“As soon as this committee is in place and we acquire this equipment, then nobody will escape our catch,” Lokodo told AA.
“This equipment is able to filter all that comes in and out of electronic systems, so we shall know if someone is watching a pornographic film and block his/her line,” he said.
As to whether or not it will be an expensive venture for the government, the minister insisted the expenditure would be “worthwhile.”
“We are doing this for the most stubborn and hardhearted persons,” Lokodo said, without elaborating or explaining how such persons would be identified.
He asserted, meanwhile, that the authorities had embarked on a campaign to raise awareness among communities, families and institutions about the danger of pornography.
“We need to ensure that those who have a duty to nurture our children do not allow them to access anything, anywhere, anytime – especially if it is detrimental to their learning capacity,” Lokodo told AA.
He believes it would be wise for people to rely on local cultures, where paternal aunts take responsibility for advising girls about marital and sexual issues.
The minister, however, criticized the commercialization of the practice.
“Instead of carrying out verbal education in-camera, they now do it on the radio after midnight, describing for people how to position themselves,” Lokodo said.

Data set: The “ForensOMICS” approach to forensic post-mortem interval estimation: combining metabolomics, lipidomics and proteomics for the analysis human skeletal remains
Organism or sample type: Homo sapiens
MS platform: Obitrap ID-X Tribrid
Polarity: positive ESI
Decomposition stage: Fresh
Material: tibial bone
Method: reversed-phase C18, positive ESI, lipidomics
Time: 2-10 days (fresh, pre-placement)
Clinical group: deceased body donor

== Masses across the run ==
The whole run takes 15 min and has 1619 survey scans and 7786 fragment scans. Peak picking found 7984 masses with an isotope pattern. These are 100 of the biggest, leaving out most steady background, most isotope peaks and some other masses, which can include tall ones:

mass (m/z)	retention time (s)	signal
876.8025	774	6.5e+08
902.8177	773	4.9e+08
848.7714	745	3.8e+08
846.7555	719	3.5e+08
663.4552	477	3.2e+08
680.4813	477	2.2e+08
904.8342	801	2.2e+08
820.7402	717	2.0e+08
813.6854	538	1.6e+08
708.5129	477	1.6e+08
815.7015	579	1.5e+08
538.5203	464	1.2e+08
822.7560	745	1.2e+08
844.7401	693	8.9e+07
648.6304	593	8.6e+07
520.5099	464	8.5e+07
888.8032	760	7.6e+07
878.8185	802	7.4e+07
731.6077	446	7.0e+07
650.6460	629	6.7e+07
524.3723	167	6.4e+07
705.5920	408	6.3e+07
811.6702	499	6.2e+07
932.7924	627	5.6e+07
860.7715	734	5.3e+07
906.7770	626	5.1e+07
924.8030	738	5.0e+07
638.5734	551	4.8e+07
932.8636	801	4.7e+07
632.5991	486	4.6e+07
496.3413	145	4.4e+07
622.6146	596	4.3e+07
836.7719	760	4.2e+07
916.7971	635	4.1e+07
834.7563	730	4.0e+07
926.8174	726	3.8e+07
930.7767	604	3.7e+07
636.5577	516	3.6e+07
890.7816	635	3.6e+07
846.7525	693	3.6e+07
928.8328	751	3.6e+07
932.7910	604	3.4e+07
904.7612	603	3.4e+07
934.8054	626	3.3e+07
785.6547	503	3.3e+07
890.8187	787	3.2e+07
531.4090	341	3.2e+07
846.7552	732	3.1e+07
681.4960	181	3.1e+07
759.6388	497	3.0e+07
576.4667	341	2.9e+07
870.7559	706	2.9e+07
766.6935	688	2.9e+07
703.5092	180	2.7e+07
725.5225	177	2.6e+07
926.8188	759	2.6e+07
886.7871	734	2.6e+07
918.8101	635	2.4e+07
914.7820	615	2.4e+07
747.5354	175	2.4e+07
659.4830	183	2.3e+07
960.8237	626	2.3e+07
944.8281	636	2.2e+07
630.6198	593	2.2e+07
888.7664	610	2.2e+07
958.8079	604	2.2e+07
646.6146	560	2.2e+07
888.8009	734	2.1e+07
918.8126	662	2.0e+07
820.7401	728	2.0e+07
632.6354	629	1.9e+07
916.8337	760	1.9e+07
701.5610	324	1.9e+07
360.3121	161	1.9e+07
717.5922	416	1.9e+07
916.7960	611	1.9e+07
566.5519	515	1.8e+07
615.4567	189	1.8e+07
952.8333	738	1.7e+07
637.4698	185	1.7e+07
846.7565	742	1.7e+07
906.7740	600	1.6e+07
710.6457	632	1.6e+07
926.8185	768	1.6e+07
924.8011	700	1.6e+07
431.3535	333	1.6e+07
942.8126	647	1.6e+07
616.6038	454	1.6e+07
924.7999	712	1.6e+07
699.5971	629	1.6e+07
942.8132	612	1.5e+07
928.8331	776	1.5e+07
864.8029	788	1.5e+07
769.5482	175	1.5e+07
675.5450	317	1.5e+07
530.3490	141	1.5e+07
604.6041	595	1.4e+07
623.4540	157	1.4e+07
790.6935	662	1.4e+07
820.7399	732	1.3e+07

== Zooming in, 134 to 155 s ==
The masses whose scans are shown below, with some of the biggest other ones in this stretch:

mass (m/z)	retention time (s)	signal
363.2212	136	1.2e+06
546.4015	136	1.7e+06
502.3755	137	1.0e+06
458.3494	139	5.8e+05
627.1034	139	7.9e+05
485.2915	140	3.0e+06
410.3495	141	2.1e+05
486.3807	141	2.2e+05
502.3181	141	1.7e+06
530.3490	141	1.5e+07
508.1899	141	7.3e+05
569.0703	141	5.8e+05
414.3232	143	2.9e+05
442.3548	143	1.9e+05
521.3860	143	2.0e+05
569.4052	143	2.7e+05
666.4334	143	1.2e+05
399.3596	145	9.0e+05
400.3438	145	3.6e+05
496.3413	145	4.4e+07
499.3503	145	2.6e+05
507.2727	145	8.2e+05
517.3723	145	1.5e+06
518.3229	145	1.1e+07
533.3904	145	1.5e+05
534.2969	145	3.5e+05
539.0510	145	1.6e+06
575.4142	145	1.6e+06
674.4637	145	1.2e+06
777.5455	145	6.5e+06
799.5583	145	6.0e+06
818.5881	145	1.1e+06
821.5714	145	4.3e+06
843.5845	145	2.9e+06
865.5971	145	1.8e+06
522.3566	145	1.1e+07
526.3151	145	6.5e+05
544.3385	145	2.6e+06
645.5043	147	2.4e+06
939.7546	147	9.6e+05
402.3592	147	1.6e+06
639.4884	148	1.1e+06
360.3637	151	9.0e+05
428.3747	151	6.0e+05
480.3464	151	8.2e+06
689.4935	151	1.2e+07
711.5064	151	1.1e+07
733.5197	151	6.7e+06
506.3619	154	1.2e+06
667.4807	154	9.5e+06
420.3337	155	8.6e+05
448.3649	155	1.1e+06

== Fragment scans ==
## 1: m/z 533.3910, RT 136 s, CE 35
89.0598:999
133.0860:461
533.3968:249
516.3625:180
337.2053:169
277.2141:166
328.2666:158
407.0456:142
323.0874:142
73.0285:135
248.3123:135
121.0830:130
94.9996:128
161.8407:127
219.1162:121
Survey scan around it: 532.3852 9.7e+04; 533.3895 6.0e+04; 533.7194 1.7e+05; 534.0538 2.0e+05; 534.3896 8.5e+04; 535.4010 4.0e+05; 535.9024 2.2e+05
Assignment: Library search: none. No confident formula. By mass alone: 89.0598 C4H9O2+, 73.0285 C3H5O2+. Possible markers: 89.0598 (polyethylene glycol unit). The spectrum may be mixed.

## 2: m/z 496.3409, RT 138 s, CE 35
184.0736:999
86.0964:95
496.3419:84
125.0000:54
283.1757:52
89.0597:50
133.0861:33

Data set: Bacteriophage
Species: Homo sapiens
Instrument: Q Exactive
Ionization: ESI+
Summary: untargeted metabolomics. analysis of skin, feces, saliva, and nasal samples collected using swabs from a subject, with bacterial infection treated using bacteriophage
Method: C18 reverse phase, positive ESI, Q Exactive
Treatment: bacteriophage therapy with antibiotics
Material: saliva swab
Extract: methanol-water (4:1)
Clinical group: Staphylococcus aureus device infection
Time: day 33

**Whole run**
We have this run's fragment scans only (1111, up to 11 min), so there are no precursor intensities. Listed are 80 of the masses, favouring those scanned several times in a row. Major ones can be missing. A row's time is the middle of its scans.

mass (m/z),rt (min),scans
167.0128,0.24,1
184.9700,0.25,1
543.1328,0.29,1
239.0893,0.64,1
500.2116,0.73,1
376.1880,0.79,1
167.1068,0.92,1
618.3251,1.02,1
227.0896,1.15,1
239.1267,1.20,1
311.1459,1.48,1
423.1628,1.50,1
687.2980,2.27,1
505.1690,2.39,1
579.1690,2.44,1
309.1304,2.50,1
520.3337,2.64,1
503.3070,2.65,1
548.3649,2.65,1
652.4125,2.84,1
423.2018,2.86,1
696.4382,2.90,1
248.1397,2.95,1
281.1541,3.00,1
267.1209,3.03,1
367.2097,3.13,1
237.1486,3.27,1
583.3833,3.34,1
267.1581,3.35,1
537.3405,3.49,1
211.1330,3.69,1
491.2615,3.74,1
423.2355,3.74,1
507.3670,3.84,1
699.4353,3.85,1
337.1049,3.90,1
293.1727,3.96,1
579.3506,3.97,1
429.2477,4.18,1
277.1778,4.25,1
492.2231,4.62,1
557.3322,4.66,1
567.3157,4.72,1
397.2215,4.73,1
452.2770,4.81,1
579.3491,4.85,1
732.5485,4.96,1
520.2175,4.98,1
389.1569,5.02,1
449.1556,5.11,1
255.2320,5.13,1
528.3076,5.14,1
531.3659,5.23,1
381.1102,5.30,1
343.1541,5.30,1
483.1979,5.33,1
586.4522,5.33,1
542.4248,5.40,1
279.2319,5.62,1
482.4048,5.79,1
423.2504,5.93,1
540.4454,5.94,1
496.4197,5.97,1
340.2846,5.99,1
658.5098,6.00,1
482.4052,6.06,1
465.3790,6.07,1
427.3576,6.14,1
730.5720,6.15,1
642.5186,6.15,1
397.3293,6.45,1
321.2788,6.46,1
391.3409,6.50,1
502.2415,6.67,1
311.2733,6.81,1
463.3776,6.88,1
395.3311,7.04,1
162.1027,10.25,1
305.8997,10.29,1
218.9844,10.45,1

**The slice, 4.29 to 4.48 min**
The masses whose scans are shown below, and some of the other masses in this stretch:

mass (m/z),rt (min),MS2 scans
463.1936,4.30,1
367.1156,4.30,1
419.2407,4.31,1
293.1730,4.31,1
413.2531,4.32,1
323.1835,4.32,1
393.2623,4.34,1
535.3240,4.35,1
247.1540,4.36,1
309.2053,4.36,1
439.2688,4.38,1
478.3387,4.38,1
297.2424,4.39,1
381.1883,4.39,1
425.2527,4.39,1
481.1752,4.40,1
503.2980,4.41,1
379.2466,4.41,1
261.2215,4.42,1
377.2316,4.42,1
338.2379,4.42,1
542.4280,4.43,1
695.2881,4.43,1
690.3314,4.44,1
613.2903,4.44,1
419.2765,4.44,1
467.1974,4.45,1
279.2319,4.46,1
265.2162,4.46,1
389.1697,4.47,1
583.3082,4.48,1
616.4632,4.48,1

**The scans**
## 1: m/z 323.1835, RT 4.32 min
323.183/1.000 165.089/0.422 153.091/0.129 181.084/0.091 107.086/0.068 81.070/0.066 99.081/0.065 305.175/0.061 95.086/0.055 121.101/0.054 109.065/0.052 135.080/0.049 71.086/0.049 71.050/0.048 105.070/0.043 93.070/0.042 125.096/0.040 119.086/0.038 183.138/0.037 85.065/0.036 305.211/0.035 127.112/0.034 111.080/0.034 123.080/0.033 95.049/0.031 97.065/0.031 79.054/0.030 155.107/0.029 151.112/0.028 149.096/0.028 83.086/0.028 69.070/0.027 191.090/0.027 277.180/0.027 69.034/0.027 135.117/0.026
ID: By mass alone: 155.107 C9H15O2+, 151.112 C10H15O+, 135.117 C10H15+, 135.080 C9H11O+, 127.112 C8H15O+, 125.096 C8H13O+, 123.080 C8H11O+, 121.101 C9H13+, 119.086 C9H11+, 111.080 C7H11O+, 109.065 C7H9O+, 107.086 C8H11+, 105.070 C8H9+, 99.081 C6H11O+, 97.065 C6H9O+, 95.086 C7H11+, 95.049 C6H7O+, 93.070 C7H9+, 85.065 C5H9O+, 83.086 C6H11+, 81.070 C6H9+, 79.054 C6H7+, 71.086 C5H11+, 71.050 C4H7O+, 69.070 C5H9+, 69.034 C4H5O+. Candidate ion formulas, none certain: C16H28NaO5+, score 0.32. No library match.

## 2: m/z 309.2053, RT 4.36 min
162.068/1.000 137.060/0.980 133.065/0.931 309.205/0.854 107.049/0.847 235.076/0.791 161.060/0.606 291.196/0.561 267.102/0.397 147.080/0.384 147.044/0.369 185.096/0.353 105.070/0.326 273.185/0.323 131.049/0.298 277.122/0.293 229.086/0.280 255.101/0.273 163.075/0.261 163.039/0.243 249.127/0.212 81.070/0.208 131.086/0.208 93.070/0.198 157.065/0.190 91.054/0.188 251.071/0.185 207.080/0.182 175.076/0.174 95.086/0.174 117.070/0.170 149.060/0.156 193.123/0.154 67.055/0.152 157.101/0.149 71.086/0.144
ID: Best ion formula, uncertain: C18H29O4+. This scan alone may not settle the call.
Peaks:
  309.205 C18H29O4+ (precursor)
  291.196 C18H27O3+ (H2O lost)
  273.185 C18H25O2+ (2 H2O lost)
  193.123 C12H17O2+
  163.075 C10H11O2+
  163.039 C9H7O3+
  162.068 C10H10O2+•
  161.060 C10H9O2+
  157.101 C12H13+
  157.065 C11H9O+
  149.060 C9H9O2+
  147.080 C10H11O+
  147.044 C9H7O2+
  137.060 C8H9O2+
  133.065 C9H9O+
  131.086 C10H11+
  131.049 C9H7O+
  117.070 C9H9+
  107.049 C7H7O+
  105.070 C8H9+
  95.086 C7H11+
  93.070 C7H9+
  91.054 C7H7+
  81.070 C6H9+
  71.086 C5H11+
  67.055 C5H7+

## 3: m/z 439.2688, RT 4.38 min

“They even go to the extent of recording DVDs and record people acting what they are saying – and these people are paid for that,” he added.
“I can’t believe that with the law in place, people are so adamant – the cultural purpose is lost,” the ethics minister lamented.
“The level at which it has gone up now is what I am not happy with. Indeed, I have gone ahead to arrest these aunties,” he said.
Since last December, Ugandan police have summoned or arrested numerous people on charges of distributing pornographic material on DVDs.
One of them, Justine Nantume, is a local television presenter.
However, when contacted for comment, Nantume told AA she had been arrested “on bogus charges.”
“I have nothing to say to you,” she said curtly.
Others to have had run-ins with the law over pornography include local musicians and television anchors who posted bail.
Officials at Uganda’s Media Crimes Department have yet to provide AA with the exact numbers of those arrested.
Minister Lokodo, for his part, appeared oblivious regarding the use of social media and phone-messaging services to sell phonography.
“I want to go to WhatsApp and know what is really happening there,” he told AA after hearing about this reporter’s run-in with Goretti.
“Where do they put the pornography? I’m told you can download. Where do they get it from?” the minister asked.
He suggested that the “real issue” behind the trend was “moral decadence.”
“We have lost our values; we don’t respect norms. This is all because of this famous ‘freedom of speech’ and ‘freedom of behavior,’ which are being abused,” he said.
Lokodo slammed those who sent pornographic images – unsolicited – to people’s cellphones.
“Why do you pollute people’s air? There’s something I want to see and you give me the wrong one,” he said.
It remains unclear how the government will penalize individuals found distributing pornographic material.